The word “trans” is Latin for “bridge,” she taught us next. Then she wrote the word “transbrella” on the whiteboard. “Not everyone is at one end of the spectrum or the other,” she explained. “People use the word trans to refer to all kinds of people, including drag queens, butch lesbians, and genderqueer folks, who metaphorically stand on the bridge, in the middle, rather than using it to cross from one side to the other.
As far as I can tell, the hideous portmanteau transbrella is of Soloway’s own inventing. (Boylan likely used the usual term trans umbrella.) “Bridge,” meanwhile, is a spurious translation of the Latin word trans, which is a common preposition meaning “across.” Evidently no one at Random House could be bothered to crack open the old Wheelock. Do bridges go across things? They do. May one go across a bridge? Reader, this cannot be denied. But I hope, for Boylan’s sake at least, that the Transparent team was told that trans may be thought of as being like a bridge, for pedagogical purposes. This would have been a metaphor, a word which comes from the Greek metapherō, meaning “I carry across”—for instance, across a bridge.
None of this matters, because Jill Soloway lives in a world where the words “radical trans” can be followed, without a hint of irony, by the word “content.” Her production company Topple, which featured prominently in a recent, glowing New York Times profile, models its core tenets after Amazon’s corporate leadership principles. (Number 2 is “Be Chill.”) In Soloway’s voice, one finds the worst of grandiose Seventies-era conceits about the transformative power of the avant-garde guiltlessly hitched to a yogic West Coast startup mindset that speaks in terms of “holding space” and “heart-connection.” It’s like if Peter Thiel were gay.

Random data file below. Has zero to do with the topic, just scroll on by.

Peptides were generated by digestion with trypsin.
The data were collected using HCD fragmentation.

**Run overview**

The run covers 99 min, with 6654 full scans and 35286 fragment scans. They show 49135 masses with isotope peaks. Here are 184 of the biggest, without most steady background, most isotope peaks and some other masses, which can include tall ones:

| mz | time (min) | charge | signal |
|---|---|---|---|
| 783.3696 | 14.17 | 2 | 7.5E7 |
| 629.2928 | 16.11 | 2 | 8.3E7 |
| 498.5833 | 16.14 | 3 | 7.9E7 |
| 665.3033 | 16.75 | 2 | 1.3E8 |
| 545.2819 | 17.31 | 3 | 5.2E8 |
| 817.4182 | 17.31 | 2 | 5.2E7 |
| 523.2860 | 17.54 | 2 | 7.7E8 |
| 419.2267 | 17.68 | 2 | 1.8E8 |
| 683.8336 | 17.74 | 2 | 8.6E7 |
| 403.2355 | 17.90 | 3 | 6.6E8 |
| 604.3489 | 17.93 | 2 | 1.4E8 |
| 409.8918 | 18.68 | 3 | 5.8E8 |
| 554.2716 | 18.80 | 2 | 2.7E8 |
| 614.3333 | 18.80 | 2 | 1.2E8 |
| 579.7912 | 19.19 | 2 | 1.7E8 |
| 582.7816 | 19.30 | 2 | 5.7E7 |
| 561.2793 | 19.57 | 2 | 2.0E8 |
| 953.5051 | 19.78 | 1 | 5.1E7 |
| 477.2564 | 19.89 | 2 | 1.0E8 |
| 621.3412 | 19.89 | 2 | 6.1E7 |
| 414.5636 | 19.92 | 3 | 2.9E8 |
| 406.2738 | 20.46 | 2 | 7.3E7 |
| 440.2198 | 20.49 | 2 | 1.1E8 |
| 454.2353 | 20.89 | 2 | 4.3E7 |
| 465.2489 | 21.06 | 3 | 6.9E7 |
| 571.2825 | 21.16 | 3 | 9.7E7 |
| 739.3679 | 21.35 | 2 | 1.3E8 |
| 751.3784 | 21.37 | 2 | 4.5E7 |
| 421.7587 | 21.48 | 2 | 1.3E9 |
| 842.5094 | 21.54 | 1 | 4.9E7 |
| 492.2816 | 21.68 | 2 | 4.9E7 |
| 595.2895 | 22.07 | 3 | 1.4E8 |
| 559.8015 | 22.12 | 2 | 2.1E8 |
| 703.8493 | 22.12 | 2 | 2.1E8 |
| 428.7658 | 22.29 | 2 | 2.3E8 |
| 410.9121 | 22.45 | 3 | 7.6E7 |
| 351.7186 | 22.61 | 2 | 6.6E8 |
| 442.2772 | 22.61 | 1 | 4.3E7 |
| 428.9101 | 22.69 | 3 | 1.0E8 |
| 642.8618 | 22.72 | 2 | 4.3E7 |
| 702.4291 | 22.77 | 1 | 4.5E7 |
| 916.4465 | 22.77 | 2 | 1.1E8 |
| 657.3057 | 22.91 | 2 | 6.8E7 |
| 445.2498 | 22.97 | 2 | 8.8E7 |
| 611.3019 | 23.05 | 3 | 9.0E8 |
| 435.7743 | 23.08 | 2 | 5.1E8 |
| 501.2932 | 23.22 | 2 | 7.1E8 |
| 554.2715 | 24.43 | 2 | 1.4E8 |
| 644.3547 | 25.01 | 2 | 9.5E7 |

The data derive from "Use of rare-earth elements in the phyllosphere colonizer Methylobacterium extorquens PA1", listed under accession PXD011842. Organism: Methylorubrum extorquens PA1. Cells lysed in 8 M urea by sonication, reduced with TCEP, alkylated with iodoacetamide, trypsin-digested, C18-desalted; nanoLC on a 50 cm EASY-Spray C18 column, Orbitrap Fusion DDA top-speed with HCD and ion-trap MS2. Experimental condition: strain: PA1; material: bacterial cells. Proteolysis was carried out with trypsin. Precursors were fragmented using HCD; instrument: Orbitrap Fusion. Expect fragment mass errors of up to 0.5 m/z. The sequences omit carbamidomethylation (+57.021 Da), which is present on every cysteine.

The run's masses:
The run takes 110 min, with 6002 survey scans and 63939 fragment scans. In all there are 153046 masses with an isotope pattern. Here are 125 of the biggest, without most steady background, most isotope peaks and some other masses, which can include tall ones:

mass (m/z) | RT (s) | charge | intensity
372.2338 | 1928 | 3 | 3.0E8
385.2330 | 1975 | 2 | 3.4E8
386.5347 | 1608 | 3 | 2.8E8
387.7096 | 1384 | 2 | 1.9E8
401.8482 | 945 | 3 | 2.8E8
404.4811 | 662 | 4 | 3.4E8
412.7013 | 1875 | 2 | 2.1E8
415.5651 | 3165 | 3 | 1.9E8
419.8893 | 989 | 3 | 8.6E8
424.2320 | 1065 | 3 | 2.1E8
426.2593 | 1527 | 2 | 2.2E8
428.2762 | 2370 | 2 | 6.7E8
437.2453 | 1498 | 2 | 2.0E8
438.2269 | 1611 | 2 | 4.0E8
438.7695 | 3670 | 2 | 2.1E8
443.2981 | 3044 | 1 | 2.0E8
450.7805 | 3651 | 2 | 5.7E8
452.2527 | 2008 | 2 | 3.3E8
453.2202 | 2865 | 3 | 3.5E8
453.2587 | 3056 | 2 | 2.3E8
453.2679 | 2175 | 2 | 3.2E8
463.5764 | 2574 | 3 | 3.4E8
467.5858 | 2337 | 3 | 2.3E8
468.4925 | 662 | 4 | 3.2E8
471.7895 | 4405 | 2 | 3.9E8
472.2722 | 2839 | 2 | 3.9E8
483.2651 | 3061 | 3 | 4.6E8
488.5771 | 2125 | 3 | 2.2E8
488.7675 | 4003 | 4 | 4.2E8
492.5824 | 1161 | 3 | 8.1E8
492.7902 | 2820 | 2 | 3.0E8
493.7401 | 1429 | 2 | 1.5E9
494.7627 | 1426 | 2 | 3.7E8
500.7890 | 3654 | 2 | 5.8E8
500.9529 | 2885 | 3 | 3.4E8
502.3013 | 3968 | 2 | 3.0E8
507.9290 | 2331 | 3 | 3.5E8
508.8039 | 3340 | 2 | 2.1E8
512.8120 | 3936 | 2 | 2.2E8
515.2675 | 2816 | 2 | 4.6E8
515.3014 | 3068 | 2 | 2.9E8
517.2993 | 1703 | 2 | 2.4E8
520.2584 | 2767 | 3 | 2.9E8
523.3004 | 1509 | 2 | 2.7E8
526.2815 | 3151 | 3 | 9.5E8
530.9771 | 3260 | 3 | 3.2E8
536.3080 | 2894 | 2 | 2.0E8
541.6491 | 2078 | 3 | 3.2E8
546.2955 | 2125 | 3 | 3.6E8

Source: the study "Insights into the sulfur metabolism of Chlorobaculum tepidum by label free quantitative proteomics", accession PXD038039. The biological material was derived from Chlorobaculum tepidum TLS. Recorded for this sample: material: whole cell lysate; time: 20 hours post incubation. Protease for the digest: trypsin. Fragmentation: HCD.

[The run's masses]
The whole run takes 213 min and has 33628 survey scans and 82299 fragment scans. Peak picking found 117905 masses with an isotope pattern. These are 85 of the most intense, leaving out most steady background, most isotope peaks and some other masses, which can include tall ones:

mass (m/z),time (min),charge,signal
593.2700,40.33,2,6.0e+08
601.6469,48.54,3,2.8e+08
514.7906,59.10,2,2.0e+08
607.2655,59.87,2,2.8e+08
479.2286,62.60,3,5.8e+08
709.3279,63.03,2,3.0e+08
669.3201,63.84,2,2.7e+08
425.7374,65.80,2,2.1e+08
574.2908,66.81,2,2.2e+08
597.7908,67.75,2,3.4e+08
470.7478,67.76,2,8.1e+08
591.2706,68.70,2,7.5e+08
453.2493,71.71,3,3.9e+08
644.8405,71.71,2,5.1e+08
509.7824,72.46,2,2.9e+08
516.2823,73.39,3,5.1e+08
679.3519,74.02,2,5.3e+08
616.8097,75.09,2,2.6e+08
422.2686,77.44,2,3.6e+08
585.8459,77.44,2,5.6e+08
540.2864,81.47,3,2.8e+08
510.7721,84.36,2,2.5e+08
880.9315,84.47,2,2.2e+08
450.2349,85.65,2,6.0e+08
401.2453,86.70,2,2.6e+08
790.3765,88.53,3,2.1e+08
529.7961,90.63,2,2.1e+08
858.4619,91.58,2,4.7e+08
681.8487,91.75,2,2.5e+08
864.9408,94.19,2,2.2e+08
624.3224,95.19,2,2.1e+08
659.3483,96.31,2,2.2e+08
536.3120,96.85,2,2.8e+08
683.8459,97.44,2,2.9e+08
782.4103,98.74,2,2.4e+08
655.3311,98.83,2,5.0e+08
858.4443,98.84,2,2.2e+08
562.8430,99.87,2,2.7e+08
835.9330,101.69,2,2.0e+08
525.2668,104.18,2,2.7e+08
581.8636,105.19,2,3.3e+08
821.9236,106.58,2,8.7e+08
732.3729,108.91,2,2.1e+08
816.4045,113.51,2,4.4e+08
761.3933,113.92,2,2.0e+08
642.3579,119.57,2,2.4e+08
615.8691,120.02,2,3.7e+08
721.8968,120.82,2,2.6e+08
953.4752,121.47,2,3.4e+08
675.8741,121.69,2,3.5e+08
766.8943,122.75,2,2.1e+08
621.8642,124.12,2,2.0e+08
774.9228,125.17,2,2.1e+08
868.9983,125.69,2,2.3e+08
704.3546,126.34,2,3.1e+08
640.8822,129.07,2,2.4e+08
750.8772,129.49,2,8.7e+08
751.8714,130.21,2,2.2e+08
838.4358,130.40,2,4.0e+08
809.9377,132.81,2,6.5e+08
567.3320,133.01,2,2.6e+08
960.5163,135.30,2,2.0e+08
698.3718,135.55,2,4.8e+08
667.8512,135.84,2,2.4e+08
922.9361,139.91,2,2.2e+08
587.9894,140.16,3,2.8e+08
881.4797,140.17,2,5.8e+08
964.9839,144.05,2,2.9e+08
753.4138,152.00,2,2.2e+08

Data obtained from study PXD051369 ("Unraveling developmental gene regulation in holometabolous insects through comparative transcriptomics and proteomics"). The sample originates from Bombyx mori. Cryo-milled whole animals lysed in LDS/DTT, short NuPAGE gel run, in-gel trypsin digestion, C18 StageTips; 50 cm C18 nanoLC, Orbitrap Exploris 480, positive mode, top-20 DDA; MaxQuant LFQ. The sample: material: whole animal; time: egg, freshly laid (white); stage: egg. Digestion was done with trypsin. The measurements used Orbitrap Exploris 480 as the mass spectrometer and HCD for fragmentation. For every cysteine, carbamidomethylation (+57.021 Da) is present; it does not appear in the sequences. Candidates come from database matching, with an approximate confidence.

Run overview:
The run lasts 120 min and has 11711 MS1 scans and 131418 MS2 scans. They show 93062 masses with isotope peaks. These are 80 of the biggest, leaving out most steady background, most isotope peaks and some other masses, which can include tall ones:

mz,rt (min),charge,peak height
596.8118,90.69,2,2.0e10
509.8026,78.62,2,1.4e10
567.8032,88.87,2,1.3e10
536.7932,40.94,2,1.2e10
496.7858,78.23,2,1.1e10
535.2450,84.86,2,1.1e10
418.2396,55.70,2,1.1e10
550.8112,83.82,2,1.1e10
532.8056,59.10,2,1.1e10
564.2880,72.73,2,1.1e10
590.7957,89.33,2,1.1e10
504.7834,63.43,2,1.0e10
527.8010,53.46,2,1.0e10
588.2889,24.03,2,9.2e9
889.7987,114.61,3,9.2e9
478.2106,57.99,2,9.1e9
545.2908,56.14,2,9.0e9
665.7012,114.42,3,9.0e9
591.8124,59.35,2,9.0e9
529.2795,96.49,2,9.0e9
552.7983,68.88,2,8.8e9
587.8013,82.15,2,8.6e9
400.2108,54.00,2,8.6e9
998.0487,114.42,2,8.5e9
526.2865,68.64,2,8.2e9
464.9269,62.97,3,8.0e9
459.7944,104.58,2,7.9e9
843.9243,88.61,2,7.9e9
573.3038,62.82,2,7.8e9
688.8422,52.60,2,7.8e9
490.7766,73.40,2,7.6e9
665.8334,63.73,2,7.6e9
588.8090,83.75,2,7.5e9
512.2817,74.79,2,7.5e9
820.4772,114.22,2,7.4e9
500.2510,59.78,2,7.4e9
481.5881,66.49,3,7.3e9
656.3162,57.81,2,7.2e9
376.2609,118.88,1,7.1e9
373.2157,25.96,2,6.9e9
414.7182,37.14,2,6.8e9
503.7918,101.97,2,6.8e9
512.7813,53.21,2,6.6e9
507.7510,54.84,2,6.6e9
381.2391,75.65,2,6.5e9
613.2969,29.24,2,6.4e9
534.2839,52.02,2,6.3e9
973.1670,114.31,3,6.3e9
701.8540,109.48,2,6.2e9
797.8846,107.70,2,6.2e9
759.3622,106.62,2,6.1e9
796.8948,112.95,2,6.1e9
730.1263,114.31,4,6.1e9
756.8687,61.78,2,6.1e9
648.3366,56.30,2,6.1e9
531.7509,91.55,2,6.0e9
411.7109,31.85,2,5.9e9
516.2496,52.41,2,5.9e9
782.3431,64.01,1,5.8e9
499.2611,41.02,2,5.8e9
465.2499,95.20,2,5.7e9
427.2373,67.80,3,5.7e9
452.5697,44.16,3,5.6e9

But self-importance alone could never guarantee writing this atrocious. Narcissism can be wildly compelling in the hands of a professional. That this is the prose of a celebrated television auteur may be explained only if one recalls that TV writing, unlike the art of memoir, is a group effort. The narrator of She Wants It is a Gen Xer in millennial drag: precious, out of touch, and exceedingly prone to bathos. Without a second thought, she rattles off lines like “I woke up with a Zen koan in my head” and “I decided I would have to have an interesting life if I ever wanted to be like Jack Kerouac.” The following is an actual sentence: “As we all took over the bowling alley, the sheer variety of the ways to be queer and alive in Los Angeles in 2014 exploded my mind.”
Soloway introduces deep-sounding quotes from other authors like a middle-schooler phoning in a Kate Chopin paper. She mixes metaphors like a bartender in a recording studio. An urge to break up becomes “that anxiety snowball racing down the mountain at my back that I inherited from my mom.” Can snow be bequeathed? She lovingly refers to her sister Faith as “actual liquid faith,” a figure of speech which, being presumably analogous to the common nickname for alcohol, would only make sense if her sister were in fact a beverage. Also, fragments.